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JAMA. 1928;91(2):99-100. doi:10.1001/jama.1928.02700020033014.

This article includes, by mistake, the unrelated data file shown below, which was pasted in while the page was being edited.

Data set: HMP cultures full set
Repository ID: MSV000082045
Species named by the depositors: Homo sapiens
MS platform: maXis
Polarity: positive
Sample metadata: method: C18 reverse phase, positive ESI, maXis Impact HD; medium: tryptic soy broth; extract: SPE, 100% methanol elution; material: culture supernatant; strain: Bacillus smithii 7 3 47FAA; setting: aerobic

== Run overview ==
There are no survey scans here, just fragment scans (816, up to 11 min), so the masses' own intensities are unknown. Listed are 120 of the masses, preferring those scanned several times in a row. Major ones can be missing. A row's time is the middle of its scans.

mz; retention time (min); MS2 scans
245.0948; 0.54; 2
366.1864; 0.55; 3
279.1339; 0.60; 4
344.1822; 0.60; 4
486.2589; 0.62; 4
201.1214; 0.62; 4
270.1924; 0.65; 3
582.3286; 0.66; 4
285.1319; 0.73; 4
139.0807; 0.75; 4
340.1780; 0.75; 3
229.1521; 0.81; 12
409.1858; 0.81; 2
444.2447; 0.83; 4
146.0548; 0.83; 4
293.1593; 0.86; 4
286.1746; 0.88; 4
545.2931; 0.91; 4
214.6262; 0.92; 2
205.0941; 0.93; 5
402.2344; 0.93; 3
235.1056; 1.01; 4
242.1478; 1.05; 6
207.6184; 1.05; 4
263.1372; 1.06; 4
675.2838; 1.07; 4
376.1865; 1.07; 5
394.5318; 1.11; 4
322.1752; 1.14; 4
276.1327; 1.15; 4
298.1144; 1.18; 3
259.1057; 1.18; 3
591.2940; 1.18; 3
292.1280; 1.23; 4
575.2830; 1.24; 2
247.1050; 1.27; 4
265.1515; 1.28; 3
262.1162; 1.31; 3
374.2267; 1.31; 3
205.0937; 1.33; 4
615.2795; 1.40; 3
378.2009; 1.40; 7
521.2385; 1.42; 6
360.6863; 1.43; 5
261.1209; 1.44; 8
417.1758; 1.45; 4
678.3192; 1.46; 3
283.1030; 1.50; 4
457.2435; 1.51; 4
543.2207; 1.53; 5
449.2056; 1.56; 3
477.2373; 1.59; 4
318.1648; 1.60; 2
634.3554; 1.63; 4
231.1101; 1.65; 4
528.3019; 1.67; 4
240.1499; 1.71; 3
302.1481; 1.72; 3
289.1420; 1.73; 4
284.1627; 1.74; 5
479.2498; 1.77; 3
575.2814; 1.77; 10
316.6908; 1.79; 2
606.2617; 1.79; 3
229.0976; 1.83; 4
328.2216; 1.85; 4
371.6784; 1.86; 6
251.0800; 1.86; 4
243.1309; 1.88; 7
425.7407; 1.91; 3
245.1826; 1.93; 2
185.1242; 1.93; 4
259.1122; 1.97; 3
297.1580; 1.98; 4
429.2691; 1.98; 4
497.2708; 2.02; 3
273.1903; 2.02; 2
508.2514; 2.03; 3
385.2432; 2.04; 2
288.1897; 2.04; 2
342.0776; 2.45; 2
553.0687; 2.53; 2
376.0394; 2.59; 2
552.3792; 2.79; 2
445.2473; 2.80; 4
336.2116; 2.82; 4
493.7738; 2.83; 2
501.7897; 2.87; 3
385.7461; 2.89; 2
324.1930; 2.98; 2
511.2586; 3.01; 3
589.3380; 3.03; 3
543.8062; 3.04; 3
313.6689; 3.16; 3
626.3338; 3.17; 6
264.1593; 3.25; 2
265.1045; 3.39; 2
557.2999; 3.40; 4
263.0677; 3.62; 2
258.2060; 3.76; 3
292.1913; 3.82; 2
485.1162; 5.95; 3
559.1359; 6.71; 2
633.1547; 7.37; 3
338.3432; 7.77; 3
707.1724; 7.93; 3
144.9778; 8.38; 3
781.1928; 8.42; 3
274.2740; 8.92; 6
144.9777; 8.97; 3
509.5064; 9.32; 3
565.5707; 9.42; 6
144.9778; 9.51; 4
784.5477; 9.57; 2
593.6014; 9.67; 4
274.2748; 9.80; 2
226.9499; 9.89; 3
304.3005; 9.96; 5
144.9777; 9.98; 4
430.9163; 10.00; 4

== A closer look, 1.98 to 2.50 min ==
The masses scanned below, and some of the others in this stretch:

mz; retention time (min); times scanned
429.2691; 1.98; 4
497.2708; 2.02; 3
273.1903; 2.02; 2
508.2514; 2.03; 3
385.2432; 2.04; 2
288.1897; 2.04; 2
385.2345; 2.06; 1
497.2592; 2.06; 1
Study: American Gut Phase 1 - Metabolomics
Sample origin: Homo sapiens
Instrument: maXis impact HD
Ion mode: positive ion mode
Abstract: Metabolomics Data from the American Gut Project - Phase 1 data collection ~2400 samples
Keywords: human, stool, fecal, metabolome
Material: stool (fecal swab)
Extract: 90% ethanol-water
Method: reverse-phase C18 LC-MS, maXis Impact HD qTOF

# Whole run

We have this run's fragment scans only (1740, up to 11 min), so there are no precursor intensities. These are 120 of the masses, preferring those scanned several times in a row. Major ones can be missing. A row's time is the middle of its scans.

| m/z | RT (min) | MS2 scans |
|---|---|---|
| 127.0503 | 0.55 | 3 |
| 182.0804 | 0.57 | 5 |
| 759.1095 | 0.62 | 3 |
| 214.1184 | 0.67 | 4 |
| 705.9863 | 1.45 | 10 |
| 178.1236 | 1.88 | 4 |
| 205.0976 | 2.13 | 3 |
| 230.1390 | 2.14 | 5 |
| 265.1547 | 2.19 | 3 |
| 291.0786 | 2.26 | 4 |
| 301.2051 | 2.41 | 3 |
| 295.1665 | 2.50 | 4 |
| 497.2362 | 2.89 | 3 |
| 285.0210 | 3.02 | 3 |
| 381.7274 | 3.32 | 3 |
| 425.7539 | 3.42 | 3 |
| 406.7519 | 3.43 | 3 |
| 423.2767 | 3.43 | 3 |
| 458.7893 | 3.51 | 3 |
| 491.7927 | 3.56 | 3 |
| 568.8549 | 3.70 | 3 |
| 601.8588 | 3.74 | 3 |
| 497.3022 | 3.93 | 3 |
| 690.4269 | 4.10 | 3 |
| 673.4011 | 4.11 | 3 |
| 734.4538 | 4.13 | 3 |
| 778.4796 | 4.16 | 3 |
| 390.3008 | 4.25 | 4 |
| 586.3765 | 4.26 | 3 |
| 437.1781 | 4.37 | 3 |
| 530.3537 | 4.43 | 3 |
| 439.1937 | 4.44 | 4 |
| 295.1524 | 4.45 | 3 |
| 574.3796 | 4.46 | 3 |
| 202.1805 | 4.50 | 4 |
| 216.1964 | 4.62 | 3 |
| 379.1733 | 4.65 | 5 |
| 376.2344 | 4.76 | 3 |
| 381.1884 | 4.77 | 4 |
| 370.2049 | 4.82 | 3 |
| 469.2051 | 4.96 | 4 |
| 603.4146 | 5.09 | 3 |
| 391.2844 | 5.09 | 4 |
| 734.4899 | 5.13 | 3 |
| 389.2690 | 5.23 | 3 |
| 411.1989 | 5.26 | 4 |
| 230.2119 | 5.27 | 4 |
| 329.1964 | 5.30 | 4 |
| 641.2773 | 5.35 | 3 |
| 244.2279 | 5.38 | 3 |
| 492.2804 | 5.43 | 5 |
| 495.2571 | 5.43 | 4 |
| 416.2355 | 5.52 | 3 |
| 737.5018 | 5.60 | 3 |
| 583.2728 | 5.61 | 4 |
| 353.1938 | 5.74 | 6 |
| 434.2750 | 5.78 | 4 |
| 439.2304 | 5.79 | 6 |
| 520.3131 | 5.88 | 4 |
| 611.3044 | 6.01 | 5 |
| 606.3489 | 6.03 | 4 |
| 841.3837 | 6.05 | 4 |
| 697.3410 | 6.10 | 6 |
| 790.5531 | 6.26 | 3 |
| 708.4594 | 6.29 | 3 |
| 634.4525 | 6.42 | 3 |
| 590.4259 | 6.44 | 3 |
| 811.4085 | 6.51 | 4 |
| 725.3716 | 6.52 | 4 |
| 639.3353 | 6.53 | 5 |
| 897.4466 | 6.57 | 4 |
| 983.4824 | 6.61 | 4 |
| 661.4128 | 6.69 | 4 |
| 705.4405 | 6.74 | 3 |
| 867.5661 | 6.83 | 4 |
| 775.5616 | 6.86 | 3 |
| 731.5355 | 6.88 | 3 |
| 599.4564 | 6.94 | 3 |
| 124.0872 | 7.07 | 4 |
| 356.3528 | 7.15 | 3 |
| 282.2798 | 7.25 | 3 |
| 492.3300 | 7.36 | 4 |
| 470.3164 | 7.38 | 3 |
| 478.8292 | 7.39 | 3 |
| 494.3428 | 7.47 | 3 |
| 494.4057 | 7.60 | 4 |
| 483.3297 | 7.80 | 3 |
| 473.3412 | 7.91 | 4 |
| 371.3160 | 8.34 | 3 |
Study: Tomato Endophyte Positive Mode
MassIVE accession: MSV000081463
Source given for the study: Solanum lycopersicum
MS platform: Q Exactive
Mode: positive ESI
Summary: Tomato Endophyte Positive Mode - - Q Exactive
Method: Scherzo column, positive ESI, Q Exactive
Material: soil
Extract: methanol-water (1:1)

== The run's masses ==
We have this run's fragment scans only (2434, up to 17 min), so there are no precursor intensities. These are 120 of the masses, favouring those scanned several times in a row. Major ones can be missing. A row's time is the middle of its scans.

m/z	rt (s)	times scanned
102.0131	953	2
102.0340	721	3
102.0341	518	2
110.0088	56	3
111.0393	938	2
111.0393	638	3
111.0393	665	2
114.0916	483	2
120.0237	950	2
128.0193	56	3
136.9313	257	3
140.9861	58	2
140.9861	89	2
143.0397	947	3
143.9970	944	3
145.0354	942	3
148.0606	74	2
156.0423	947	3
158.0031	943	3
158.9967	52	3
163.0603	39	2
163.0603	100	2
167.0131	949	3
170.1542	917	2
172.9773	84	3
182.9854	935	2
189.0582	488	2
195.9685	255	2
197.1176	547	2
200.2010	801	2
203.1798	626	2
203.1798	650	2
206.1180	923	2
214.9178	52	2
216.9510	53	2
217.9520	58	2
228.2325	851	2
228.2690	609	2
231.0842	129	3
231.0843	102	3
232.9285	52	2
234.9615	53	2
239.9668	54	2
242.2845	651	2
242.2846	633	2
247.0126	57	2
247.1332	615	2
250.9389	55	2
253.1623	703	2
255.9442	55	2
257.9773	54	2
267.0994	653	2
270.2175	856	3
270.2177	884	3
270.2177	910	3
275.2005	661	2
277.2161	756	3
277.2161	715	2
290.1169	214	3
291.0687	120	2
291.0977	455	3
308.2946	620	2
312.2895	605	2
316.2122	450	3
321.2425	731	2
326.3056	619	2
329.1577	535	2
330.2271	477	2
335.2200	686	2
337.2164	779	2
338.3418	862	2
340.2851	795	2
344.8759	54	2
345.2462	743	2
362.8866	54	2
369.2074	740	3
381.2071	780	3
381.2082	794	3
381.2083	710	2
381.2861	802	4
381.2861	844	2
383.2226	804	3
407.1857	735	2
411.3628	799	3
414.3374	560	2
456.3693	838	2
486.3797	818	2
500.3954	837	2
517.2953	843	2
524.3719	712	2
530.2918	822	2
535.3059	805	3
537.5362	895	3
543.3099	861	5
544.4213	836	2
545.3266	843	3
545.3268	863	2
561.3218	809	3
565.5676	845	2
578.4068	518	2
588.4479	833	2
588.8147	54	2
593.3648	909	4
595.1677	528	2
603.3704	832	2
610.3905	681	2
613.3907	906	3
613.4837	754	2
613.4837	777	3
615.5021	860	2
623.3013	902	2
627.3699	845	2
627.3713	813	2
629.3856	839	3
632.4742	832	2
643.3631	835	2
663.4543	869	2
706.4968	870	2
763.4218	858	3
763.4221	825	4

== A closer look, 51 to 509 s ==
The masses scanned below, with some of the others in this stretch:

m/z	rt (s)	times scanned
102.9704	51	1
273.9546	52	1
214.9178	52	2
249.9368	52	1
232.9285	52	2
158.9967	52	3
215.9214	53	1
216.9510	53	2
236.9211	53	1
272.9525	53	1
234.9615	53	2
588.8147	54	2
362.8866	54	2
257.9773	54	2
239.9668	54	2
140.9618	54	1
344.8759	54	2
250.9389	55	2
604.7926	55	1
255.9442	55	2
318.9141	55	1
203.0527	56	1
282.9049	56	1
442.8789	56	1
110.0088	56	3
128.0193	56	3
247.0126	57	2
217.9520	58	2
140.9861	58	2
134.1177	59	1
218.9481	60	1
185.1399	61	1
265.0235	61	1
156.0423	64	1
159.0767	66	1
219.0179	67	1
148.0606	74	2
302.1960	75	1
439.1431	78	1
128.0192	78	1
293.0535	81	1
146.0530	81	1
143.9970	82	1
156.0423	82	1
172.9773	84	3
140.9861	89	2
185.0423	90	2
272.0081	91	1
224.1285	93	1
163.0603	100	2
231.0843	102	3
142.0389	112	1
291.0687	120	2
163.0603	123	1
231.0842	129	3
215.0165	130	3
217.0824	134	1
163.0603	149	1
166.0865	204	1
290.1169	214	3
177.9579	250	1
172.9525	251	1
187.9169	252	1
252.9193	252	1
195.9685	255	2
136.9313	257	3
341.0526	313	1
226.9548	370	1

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Since cow's milk may become the almost exclusive food of the infant during long periods of growth, all the nutrient virtues of the product should be preserved as much as possible before it is fed. Market milk may be manipulated in various ways in the course of its commercial production and distribution. Some form of heating is widely employed for germicidal and conservation purposes. It is now well recognized that this may produce some deterioration, which needs only to be recognized in order that compensatory provisions may be made. The lability of the antiscorbutic vitamin under certain conditions of sustained heating in the presence of oxygen and at a suitable reaction is now generally appreciated; hence supplementary antiscorbutic foods are regularly supplied to the infant fed on cow's milk. The advantages of pasteurization or sterilization of milk can thus be retained without physiologic detriment. In many places milk is thoroughly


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